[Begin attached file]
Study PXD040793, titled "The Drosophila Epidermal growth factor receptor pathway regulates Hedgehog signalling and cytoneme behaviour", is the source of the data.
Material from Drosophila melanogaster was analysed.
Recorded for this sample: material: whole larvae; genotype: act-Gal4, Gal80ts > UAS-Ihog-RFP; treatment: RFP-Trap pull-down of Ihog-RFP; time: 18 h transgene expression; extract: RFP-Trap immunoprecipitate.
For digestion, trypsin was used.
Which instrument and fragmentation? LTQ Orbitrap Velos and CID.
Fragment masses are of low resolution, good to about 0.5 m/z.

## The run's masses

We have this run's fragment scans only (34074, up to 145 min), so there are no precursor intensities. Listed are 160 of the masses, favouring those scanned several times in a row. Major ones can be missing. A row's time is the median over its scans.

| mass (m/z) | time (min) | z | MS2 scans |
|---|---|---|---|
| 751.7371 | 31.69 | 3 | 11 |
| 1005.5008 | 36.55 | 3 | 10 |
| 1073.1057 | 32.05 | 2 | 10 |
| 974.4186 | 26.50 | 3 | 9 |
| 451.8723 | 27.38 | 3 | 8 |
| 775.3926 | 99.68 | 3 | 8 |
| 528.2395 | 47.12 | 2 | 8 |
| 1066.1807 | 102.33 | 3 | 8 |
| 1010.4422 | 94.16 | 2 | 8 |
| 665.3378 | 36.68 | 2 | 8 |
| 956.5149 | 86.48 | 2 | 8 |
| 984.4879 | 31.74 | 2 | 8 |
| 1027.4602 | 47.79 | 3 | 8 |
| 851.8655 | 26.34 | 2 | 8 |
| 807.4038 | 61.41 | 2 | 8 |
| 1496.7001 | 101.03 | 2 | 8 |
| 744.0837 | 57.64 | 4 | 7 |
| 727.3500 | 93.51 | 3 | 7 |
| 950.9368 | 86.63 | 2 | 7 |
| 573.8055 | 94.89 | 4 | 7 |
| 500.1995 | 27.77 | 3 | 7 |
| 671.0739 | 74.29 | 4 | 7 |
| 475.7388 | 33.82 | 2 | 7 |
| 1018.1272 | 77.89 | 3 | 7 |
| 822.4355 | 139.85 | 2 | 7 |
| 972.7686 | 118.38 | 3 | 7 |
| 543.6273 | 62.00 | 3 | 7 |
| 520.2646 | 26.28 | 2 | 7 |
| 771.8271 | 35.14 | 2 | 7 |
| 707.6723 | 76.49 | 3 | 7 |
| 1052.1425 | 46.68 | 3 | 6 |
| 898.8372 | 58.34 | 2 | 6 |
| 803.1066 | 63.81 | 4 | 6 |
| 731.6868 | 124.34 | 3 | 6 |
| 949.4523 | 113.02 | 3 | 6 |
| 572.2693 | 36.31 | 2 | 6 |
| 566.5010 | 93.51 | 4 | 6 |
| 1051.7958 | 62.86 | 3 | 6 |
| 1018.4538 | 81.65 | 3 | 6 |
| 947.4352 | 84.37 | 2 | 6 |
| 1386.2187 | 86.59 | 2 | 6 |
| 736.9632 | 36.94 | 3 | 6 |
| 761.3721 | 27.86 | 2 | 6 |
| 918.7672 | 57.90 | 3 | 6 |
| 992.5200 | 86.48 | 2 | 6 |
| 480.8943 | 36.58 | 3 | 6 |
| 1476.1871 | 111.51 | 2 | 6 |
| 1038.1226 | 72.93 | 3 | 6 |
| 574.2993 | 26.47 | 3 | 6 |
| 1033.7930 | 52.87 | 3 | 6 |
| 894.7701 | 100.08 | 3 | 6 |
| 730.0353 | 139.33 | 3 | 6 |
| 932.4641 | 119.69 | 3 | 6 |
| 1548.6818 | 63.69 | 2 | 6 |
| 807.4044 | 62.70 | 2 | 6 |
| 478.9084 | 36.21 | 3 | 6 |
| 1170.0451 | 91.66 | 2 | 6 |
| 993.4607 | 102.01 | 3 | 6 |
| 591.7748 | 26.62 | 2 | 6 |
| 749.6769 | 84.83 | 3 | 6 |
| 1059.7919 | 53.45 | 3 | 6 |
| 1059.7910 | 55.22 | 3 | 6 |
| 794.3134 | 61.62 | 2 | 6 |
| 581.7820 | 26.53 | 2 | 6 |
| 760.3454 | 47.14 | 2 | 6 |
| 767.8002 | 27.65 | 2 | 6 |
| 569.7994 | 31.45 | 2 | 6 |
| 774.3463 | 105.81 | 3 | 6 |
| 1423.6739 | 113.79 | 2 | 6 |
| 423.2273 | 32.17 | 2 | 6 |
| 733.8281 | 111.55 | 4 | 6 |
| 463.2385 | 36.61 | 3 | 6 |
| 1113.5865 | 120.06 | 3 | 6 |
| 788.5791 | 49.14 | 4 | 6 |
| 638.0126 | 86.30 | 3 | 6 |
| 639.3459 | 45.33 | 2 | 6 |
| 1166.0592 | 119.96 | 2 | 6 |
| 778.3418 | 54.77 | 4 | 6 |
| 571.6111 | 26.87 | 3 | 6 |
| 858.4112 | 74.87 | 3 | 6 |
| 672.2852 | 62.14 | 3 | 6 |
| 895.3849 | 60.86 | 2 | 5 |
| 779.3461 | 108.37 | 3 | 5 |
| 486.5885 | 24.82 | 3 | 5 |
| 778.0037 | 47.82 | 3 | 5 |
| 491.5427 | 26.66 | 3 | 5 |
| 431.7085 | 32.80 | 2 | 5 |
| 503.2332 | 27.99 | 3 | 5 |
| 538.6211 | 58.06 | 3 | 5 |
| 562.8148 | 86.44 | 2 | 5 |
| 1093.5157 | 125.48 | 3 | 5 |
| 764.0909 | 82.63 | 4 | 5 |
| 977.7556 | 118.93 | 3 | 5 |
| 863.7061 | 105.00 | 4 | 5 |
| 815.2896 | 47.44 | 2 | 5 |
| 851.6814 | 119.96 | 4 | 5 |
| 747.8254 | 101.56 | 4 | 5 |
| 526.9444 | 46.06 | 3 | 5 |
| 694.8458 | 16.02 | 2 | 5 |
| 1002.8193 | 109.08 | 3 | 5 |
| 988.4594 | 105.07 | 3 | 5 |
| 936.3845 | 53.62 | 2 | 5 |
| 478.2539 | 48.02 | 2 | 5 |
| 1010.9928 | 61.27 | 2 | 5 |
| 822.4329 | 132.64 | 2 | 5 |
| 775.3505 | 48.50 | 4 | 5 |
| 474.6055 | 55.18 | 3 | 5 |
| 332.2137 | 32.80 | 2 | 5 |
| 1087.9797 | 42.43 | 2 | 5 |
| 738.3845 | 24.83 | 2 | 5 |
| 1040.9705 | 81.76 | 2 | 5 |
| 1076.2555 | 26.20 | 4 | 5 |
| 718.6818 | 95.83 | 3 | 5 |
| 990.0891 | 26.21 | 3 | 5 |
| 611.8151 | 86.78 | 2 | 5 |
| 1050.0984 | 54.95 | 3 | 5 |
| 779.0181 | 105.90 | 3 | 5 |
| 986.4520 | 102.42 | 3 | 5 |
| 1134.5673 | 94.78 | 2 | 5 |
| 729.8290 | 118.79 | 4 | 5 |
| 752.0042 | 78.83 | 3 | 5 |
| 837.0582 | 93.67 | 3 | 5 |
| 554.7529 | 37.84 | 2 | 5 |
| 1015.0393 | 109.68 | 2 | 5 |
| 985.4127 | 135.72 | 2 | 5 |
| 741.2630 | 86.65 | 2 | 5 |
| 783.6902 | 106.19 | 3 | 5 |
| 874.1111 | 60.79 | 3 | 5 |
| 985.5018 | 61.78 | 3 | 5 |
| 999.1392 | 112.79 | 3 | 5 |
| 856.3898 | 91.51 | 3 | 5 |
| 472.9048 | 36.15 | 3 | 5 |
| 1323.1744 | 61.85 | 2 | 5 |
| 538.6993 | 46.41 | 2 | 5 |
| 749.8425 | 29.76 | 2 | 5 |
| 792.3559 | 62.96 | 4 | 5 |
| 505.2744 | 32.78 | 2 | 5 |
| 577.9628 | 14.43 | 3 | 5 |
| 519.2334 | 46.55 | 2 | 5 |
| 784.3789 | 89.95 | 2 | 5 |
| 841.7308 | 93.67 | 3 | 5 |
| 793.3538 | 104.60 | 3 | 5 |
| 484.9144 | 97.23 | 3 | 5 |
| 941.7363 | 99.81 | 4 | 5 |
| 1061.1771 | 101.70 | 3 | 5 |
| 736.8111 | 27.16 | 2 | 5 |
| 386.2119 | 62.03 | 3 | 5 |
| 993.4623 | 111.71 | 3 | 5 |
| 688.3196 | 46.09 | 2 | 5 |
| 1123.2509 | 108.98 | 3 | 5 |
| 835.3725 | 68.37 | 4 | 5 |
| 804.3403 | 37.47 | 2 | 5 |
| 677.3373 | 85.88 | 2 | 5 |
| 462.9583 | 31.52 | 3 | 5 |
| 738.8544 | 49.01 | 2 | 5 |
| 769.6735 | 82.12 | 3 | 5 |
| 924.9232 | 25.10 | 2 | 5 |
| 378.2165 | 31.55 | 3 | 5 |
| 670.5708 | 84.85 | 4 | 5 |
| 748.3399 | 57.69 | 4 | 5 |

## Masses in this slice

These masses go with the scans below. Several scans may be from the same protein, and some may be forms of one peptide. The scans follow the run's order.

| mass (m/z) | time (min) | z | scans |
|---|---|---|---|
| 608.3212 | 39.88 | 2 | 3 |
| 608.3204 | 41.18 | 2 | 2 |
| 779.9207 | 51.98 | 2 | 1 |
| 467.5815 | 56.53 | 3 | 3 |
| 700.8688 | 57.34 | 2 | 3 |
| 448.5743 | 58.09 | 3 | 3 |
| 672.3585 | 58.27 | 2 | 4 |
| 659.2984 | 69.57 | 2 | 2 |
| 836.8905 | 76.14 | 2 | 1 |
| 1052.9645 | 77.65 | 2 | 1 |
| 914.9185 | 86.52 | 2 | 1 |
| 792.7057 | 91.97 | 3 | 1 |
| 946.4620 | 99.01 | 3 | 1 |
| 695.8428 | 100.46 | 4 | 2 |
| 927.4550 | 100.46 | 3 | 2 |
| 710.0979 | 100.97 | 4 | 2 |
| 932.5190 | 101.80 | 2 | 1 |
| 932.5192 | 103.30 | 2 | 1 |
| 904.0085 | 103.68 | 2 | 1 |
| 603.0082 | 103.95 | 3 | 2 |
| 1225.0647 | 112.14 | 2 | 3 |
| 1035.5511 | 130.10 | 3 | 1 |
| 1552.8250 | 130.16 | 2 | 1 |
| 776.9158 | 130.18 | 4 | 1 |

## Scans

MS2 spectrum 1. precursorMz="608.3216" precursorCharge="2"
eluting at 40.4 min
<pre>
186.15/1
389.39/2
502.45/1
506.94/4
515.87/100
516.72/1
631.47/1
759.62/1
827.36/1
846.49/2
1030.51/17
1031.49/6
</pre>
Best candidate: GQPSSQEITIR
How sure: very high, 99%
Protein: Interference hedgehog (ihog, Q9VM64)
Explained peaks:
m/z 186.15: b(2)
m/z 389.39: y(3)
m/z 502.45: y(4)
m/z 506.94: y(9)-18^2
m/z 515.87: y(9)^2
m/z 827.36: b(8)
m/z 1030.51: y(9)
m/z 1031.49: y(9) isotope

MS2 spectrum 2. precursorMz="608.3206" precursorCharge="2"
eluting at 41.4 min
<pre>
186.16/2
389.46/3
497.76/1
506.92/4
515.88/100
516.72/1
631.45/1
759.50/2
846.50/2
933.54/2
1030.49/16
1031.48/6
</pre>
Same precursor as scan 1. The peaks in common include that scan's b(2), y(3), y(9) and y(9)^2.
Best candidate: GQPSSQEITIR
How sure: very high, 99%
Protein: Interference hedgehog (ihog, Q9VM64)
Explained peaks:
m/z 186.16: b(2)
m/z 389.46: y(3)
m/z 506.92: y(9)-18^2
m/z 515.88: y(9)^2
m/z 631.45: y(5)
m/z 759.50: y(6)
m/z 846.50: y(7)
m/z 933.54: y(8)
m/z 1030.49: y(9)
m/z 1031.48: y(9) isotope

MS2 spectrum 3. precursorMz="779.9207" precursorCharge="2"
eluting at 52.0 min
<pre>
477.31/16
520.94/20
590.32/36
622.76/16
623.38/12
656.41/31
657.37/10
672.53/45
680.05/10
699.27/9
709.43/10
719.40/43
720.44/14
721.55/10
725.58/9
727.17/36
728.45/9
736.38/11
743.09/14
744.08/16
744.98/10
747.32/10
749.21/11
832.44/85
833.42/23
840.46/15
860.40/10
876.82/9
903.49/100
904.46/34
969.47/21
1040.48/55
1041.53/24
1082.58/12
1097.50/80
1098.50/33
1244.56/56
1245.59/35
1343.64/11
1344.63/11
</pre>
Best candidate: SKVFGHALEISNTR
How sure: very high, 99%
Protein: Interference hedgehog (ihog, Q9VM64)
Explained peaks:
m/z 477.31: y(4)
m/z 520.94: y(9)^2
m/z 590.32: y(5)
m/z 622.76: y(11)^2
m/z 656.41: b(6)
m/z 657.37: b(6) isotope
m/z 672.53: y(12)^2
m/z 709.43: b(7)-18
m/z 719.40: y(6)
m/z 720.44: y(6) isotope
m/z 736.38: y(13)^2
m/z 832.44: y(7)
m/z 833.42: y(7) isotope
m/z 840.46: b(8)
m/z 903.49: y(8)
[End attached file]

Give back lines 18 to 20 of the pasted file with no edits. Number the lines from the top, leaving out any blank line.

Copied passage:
| 1066.1807 | 102.33 | 3 | 8 |
| 1010.4422 | 94.16 | 2 | 8 |
| 665.3378 | 36.68 | 2 | 8 |